In determining whether an applicant has distributed dividends within a specified period of time, tax authorities should require the applicant to submit relevant documents to substantiate its profit distribution status and the rights and obligations between the applicant and its holding companies. Such documents may include the articles of associations, board resolutions, related contracts, and agreements with holding companies.
If the applicant does not distribute dividends to a non-Hong Kong resident company, this will not constitute a negative factor for purposes of BO determination.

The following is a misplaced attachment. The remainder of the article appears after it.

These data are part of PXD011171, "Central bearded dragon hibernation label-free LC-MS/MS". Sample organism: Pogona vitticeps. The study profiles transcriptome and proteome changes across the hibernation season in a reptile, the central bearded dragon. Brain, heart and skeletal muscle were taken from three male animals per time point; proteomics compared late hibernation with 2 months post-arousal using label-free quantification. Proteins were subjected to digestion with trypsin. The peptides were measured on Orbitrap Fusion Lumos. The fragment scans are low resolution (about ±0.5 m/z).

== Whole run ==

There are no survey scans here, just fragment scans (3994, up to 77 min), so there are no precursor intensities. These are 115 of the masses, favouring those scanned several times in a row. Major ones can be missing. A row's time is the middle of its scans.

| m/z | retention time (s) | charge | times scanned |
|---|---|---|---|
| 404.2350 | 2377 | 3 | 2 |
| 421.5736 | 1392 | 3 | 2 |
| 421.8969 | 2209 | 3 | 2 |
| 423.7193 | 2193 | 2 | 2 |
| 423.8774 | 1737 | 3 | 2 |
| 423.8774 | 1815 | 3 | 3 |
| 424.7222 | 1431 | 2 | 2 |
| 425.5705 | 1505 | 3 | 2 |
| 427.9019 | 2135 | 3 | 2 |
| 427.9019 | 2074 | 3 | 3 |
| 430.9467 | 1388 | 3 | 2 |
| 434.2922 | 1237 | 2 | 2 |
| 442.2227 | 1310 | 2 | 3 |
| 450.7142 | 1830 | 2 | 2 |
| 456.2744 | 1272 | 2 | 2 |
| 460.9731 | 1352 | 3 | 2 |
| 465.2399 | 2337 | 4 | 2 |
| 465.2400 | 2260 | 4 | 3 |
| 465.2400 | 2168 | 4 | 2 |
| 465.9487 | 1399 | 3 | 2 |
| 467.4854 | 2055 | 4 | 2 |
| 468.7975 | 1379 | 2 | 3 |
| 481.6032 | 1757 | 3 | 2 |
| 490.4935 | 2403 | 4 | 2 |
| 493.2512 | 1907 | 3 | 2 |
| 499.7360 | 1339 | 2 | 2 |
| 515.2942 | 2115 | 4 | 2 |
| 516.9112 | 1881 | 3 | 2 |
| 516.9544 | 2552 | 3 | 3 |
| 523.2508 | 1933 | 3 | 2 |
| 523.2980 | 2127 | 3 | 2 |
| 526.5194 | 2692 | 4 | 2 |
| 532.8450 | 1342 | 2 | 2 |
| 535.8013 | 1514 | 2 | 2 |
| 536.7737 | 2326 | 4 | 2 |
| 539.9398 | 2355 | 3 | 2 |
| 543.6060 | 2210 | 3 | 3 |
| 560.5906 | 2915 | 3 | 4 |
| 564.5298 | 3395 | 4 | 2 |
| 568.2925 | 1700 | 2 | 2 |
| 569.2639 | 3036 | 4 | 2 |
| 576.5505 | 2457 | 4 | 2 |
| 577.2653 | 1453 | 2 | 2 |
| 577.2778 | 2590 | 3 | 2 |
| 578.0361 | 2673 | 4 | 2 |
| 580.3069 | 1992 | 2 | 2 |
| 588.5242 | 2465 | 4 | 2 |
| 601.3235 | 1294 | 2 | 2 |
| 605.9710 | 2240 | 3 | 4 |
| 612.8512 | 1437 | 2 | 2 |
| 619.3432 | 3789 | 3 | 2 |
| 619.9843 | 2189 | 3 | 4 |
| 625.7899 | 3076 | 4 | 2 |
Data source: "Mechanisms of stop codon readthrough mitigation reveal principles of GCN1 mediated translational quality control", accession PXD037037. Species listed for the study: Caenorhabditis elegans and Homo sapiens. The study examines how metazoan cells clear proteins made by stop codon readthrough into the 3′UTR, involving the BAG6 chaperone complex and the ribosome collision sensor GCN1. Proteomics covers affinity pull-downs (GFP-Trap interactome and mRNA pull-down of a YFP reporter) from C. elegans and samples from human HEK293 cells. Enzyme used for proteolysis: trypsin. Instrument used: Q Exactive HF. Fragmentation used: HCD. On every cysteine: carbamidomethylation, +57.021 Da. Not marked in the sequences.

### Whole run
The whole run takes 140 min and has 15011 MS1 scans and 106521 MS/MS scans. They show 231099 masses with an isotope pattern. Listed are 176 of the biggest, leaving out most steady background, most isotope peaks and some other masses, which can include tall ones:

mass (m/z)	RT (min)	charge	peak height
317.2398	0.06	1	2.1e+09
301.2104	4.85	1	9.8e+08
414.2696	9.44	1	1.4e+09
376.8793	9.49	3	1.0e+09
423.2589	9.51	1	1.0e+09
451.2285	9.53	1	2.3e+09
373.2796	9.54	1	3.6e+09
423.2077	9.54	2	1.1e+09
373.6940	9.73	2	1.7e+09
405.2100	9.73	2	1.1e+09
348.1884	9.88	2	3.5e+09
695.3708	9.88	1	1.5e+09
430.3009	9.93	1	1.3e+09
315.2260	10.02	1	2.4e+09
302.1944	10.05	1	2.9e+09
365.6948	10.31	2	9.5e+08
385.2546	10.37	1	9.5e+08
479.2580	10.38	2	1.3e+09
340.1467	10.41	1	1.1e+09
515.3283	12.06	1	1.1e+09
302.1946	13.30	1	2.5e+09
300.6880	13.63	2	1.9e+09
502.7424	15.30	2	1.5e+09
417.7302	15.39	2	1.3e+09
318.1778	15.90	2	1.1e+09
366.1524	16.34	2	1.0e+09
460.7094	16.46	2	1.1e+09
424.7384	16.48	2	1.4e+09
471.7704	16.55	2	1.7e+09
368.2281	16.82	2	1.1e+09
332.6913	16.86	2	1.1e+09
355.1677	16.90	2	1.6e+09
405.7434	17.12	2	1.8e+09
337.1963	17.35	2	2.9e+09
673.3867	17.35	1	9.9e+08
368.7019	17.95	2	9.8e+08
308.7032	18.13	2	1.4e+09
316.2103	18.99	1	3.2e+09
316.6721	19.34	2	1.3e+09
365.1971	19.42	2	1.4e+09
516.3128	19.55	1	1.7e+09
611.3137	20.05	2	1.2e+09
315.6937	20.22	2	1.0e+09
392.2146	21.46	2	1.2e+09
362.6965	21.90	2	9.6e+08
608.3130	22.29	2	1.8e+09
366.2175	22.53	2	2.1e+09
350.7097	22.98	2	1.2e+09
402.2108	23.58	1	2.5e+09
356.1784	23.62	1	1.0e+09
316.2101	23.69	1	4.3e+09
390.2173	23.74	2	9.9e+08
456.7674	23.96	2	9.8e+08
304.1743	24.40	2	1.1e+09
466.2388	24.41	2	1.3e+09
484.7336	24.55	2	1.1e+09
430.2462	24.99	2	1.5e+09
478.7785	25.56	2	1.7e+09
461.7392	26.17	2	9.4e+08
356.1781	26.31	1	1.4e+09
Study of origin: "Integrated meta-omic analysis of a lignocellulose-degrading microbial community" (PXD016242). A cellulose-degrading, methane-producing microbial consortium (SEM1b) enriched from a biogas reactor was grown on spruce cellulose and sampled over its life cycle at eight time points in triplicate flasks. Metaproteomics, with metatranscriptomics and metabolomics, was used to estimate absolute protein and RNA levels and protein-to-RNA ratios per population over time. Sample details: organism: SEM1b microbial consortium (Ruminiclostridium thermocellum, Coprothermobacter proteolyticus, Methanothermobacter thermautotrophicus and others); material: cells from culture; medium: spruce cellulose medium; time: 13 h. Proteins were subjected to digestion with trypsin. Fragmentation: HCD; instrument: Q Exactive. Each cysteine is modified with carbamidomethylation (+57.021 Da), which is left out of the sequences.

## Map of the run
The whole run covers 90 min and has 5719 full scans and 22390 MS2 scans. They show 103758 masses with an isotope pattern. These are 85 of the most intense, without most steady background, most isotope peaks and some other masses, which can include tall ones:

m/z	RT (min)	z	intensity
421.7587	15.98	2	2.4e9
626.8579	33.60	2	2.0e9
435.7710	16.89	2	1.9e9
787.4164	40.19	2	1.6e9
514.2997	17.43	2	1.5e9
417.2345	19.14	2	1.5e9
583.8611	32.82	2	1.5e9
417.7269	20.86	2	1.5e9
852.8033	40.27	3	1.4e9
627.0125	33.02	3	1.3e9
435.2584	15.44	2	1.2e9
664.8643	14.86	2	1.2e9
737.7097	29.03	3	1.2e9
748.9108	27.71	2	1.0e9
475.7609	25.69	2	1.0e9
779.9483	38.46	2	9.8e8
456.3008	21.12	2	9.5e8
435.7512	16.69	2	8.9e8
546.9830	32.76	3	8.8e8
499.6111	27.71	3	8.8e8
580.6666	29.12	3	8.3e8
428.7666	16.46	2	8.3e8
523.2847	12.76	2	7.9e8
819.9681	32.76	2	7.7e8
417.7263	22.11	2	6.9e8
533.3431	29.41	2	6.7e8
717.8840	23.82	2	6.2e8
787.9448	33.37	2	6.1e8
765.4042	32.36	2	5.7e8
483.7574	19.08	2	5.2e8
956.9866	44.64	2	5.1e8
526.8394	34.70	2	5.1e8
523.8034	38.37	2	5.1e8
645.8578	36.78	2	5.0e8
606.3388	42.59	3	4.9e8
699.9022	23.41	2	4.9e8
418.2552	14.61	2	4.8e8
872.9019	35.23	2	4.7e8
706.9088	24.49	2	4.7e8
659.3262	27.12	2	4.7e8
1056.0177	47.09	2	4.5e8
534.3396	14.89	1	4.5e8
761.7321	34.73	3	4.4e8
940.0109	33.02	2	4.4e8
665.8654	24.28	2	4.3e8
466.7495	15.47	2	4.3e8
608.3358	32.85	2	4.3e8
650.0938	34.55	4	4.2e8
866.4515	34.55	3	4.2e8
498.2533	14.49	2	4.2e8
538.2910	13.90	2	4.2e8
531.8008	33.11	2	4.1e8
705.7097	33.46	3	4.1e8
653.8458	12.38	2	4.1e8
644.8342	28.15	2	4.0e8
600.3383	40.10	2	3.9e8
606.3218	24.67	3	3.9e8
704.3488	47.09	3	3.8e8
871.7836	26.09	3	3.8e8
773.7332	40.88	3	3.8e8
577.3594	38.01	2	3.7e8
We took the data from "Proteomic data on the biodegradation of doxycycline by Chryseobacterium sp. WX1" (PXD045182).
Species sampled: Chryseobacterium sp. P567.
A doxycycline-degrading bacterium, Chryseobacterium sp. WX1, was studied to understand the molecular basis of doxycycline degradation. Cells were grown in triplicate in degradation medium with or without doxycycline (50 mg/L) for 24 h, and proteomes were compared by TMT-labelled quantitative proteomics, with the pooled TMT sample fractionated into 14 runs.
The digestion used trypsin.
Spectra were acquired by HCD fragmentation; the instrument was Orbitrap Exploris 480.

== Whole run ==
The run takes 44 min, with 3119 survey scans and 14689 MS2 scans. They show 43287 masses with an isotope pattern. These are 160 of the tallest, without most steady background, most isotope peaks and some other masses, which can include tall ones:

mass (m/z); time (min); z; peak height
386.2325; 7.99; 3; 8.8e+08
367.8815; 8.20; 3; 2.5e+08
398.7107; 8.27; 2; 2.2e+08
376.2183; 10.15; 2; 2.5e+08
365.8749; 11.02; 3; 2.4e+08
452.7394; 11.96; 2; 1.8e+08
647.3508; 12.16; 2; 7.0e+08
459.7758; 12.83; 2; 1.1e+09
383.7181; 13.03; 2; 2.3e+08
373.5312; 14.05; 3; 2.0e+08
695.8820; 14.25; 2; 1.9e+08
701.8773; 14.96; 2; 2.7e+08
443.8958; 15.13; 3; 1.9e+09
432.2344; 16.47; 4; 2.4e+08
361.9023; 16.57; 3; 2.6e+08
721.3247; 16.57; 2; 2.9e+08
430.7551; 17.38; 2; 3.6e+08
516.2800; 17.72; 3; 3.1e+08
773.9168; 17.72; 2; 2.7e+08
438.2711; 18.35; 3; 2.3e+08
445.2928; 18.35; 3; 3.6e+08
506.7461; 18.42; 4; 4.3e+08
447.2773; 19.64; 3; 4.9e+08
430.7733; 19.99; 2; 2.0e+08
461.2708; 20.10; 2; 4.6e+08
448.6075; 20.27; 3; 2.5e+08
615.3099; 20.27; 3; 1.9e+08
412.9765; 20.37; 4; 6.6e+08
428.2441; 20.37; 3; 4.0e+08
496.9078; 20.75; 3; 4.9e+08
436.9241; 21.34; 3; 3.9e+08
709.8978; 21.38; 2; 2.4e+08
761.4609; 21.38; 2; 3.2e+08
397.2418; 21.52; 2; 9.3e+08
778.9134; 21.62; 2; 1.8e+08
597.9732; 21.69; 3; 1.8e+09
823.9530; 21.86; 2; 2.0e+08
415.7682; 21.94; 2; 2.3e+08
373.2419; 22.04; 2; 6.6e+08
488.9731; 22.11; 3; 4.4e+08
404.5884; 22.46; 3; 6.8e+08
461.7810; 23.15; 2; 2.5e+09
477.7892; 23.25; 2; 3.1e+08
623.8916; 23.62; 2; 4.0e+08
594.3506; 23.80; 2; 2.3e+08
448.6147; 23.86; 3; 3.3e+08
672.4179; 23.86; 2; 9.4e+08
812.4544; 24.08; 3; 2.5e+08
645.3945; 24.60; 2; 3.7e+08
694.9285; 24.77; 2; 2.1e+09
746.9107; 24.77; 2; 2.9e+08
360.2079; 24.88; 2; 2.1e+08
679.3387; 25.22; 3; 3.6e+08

Pursuant to Circular 601, it will be disadvantageous to sustaining a determination of BO status if other than holding the properties or rights that generate the income received, the recipient conducts little or no business activities.
Investment activities conducted by an applicant related to the holding of properties or rights shall be regarded as business operations.
The fact that the applicant has no other investment projects or other types of business operations except for holding a single investment project shall constitute a negative factor for BO determination purposes.
However, BO status shall not be denied solely due to a single factor that an investment company is established to invest in a single project.